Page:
OBITUARY

Name:   Lucy Samaria (Nellis) Gregory

From:  The Geneva Advertiser, Geneva New York
Date:   August 13, 1901

Mrs. Samaria Nellis Gregory, widow of the late Charles P. Gregory, died at her home on High St., Sunday morning, Aug. 4 of Bright's disease, aged 65 years.  She was the daughter of the late John D. and Samantha Stanton Nellis of Naples, N. Y. Her aged mother survives her, and also a brother, J. Warren Nellis, a well-known resident of Naples.  It was a source of much gratification to that mother to be able, at the age of nearly 92 years, to spend a little time with this only daughter and to soothe her last hours.  Mrs. Gregory had not been in good health for several years, but it was hoped that she might be spared to the only daughter for at least a few happy years together in their new home in this city, they having left the farm in April last.  This second bereavement -- but a little more than a year since the death of her father, comes with all the more force to the daughter, Miss Frances, thus left entirely alone.  For Mrs. Gregory was as faithful, loving and sympathizing a mother as she was a wife.  Her whole life was given up to the welfare of those she loved, and much of her husband's success in life was due to her wise and helpful and hearty cooperation in his plans.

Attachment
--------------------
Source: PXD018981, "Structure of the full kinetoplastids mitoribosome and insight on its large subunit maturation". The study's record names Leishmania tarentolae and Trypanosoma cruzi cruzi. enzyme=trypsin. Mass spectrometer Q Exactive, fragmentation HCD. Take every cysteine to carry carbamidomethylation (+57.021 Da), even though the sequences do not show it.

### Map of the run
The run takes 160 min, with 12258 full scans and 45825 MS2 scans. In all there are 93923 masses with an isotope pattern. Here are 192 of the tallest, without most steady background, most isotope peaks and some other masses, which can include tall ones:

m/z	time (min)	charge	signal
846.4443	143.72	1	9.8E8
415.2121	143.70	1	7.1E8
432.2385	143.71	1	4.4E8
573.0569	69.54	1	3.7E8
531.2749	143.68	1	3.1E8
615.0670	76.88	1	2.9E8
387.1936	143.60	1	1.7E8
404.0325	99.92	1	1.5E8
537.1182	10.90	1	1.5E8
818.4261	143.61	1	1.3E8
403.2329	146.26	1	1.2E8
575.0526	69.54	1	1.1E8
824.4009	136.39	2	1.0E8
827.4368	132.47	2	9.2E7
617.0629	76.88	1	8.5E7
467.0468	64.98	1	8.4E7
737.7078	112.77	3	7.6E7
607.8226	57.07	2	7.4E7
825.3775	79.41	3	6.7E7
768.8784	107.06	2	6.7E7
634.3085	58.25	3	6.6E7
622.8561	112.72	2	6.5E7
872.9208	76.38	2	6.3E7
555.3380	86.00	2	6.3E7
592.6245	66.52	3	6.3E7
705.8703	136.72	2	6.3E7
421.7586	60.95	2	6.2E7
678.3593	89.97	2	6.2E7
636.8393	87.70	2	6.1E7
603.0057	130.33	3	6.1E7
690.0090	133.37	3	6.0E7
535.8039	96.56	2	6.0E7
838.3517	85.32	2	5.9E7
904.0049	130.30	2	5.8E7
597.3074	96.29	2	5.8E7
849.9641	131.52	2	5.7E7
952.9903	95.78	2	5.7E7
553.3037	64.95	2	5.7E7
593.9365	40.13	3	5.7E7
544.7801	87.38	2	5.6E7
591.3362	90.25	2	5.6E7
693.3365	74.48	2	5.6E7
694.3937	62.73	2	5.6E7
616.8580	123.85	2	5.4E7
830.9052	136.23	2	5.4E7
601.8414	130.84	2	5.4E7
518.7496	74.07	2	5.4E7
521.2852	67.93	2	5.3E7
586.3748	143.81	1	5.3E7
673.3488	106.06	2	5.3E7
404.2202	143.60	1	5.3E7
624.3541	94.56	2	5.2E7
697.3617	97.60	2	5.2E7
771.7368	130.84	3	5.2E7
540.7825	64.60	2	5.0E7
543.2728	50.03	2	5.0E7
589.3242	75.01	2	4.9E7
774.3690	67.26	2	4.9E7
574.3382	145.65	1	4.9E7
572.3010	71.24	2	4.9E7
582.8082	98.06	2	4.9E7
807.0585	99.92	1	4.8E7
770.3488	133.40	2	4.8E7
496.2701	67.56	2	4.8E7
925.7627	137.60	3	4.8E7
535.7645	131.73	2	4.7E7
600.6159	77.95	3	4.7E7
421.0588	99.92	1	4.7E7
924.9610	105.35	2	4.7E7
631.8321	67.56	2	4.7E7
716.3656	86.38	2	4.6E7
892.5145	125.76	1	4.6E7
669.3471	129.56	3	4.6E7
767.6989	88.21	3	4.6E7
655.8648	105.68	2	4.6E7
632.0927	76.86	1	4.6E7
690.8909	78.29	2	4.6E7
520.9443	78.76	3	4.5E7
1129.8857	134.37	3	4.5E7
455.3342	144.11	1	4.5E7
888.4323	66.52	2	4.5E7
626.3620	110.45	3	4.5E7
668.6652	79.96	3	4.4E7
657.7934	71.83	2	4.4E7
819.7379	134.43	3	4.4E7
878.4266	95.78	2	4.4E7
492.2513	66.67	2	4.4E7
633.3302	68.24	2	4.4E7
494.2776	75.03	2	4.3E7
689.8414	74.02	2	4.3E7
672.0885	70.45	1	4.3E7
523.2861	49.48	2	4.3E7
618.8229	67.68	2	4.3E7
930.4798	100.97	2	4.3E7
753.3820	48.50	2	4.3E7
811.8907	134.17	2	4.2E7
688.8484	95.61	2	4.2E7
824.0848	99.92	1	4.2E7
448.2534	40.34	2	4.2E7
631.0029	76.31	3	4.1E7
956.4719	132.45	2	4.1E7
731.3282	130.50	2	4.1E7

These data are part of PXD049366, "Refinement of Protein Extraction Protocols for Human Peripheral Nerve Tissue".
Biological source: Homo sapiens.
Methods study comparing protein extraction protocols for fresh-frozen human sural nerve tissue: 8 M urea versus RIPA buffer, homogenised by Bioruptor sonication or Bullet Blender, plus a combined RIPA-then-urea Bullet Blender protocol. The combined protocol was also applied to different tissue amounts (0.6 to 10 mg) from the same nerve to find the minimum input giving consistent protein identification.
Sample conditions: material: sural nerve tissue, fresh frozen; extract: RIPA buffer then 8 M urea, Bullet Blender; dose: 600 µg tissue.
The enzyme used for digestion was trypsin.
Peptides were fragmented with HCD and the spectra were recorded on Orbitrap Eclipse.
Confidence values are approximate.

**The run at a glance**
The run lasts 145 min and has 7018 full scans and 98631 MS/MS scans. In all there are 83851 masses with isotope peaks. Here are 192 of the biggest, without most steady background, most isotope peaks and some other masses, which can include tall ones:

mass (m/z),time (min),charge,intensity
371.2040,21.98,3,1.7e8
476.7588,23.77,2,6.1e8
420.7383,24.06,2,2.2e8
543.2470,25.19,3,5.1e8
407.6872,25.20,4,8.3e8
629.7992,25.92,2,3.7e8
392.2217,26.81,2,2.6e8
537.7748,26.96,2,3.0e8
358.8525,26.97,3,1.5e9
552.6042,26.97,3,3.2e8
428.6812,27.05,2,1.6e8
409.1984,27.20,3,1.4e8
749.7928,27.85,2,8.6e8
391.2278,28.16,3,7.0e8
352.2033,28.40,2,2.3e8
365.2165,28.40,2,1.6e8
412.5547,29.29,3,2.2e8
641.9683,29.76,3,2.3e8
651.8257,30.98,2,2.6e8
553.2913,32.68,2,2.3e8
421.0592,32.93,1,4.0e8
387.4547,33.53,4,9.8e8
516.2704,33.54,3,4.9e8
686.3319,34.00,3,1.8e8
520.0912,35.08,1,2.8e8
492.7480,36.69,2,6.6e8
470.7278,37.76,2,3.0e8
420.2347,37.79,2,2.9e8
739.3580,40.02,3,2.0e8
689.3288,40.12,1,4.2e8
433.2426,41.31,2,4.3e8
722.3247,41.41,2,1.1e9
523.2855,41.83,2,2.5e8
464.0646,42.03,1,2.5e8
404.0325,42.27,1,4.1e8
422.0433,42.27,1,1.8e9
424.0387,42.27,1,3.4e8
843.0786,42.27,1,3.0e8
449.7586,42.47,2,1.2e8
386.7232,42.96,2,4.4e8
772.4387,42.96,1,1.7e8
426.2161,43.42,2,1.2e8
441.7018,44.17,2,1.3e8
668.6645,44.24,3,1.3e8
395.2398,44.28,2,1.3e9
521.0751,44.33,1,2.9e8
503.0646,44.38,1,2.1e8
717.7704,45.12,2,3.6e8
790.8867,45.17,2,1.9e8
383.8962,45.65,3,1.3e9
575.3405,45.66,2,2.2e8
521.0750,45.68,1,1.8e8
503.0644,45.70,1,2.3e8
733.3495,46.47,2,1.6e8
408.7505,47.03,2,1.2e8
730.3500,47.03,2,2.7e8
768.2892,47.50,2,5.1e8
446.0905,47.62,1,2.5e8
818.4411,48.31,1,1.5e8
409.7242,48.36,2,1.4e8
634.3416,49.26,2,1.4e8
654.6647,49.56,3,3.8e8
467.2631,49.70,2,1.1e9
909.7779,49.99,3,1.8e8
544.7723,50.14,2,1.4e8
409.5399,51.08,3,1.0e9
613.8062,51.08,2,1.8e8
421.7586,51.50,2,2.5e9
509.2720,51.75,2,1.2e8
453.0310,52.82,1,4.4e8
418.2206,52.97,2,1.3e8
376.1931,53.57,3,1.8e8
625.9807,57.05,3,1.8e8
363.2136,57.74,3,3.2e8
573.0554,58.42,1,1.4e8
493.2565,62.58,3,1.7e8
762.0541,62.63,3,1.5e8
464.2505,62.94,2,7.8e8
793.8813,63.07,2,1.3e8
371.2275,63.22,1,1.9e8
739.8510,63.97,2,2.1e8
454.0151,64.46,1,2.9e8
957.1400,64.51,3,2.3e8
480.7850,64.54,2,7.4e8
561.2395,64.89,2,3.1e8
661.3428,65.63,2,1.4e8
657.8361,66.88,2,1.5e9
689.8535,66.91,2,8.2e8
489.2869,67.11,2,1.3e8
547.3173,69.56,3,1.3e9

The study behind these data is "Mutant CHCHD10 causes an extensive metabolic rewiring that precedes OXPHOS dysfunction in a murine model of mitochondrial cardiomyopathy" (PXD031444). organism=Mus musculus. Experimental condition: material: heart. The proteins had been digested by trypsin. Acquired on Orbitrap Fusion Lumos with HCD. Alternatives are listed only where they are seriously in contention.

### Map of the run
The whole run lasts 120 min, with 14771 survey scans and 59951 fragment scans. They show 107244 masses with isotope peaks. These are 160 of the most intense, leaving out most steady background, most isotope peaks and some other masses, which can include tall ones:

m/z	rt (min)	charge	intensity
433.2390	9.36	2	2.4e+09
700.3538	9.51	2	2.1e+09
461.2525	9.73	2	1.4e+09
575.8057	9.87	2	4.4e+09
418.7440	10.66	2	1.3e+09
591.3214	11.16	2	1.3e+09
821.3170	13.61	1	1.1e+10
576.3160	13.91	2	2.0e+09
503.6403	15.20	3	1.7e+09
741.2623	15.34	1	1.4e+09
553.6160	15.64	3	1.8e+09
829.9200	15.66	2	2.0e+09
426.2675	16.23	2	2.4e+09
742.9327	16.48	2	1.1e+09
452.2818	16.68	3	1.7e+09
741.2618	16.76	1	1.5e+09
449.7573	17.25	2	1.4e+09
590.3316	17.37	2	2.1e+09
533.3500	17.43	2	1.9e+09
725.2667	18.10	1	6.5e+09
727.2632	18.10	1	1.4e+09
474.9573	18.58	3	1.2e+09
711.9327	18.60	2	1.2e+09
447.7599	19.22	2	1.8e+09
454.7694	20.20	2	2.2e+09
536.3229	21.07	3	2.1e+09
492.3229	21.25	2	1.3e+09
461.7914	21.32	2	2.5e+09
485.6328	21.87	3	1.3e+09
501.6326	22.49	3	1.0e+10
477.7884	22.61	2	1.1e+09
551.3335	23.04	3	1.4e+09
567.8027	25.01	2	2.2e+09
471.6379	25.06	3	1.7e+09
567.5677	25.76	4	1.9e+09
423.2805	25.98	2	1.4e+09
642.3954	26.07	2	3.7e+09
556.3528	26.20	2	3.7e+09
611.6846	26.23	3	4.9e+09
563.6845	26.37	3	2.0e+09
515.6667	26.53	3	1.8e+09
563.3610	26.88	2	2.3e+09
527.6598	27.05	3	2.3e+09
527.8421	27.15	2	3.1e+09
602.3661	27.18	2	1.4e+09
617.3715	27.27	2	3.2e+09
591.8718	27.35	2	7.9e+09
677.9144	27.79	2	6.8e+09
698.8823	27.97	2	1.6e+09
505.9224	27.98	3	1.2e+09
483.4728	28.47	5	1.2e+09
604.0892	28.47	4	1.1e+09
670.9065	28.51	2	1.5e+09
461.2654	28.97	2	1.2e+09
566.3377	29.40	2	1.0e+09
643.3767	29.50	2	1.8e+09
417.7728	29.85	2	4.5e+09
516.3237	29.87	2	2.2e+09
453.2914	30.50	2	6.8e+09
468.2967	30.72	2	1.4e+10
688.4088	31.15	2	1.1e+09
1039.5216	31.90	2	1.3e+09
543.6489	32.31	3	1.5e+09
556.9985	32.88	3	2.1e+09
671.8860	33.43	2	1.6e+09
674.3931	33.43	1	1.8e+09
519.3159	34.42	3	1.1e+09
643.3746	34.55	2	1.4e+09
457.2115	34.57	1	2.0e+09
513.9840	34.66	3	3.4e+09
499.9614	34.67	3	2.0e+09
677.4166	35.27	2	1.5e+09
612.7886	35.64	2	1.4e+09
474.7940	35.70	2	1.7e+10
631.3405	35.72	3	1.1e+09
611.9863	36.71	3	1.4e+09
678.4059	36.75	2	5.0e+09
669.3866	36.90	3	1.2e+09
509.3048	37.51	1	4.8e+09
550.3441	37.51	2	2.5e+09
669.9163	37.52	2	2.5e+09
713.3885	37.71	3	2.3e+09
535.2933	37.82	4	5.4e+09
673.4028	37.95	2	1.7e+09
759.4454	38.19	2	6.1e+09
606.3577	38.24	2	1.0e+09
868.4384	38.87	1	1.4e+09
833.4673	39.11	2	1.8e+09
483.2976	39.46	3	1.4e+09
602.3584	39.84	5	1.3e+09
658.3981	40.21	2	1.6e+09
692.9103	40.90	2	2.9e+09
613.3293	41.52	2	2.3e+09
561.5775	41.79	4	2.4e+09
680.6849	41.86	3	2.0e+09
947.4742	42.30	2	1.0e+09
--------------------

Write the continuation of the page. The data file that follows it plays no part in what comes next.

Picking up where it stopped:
Early in life she joined the Methodist Church in Naples and was an active worker in the society until her marriage and removal to Seneca.  There she became a member of the Presb. Church at No. 9.  She quietly and faithfully tried to do her duty in God's sight, and at the last expressed herself as ready to go up higher.  The funeral was held at 60 High St. on Tuesday afternoon, Reverend Mr. Weller and Rev. Mr. Temple, her old pastor officiating.  The beautiful floral tributes and the presence of many old and new friends testified to the respect in which she was held.  She was laid to rest in Glenwood as was her request, and the remains of Mr. Gregory will be brought back here from Naples, and laid beside her.  They lived and worked together, and in their death were not long separated.

In so sort of times has one of the old homes of Seneca changes, and the farm known for a century as the Gregory farm, and so greatly improved and cared for by their hands must pass into the possession of strangers.  Fortuante are those who obtain it, and enjoy the fruits of their labor.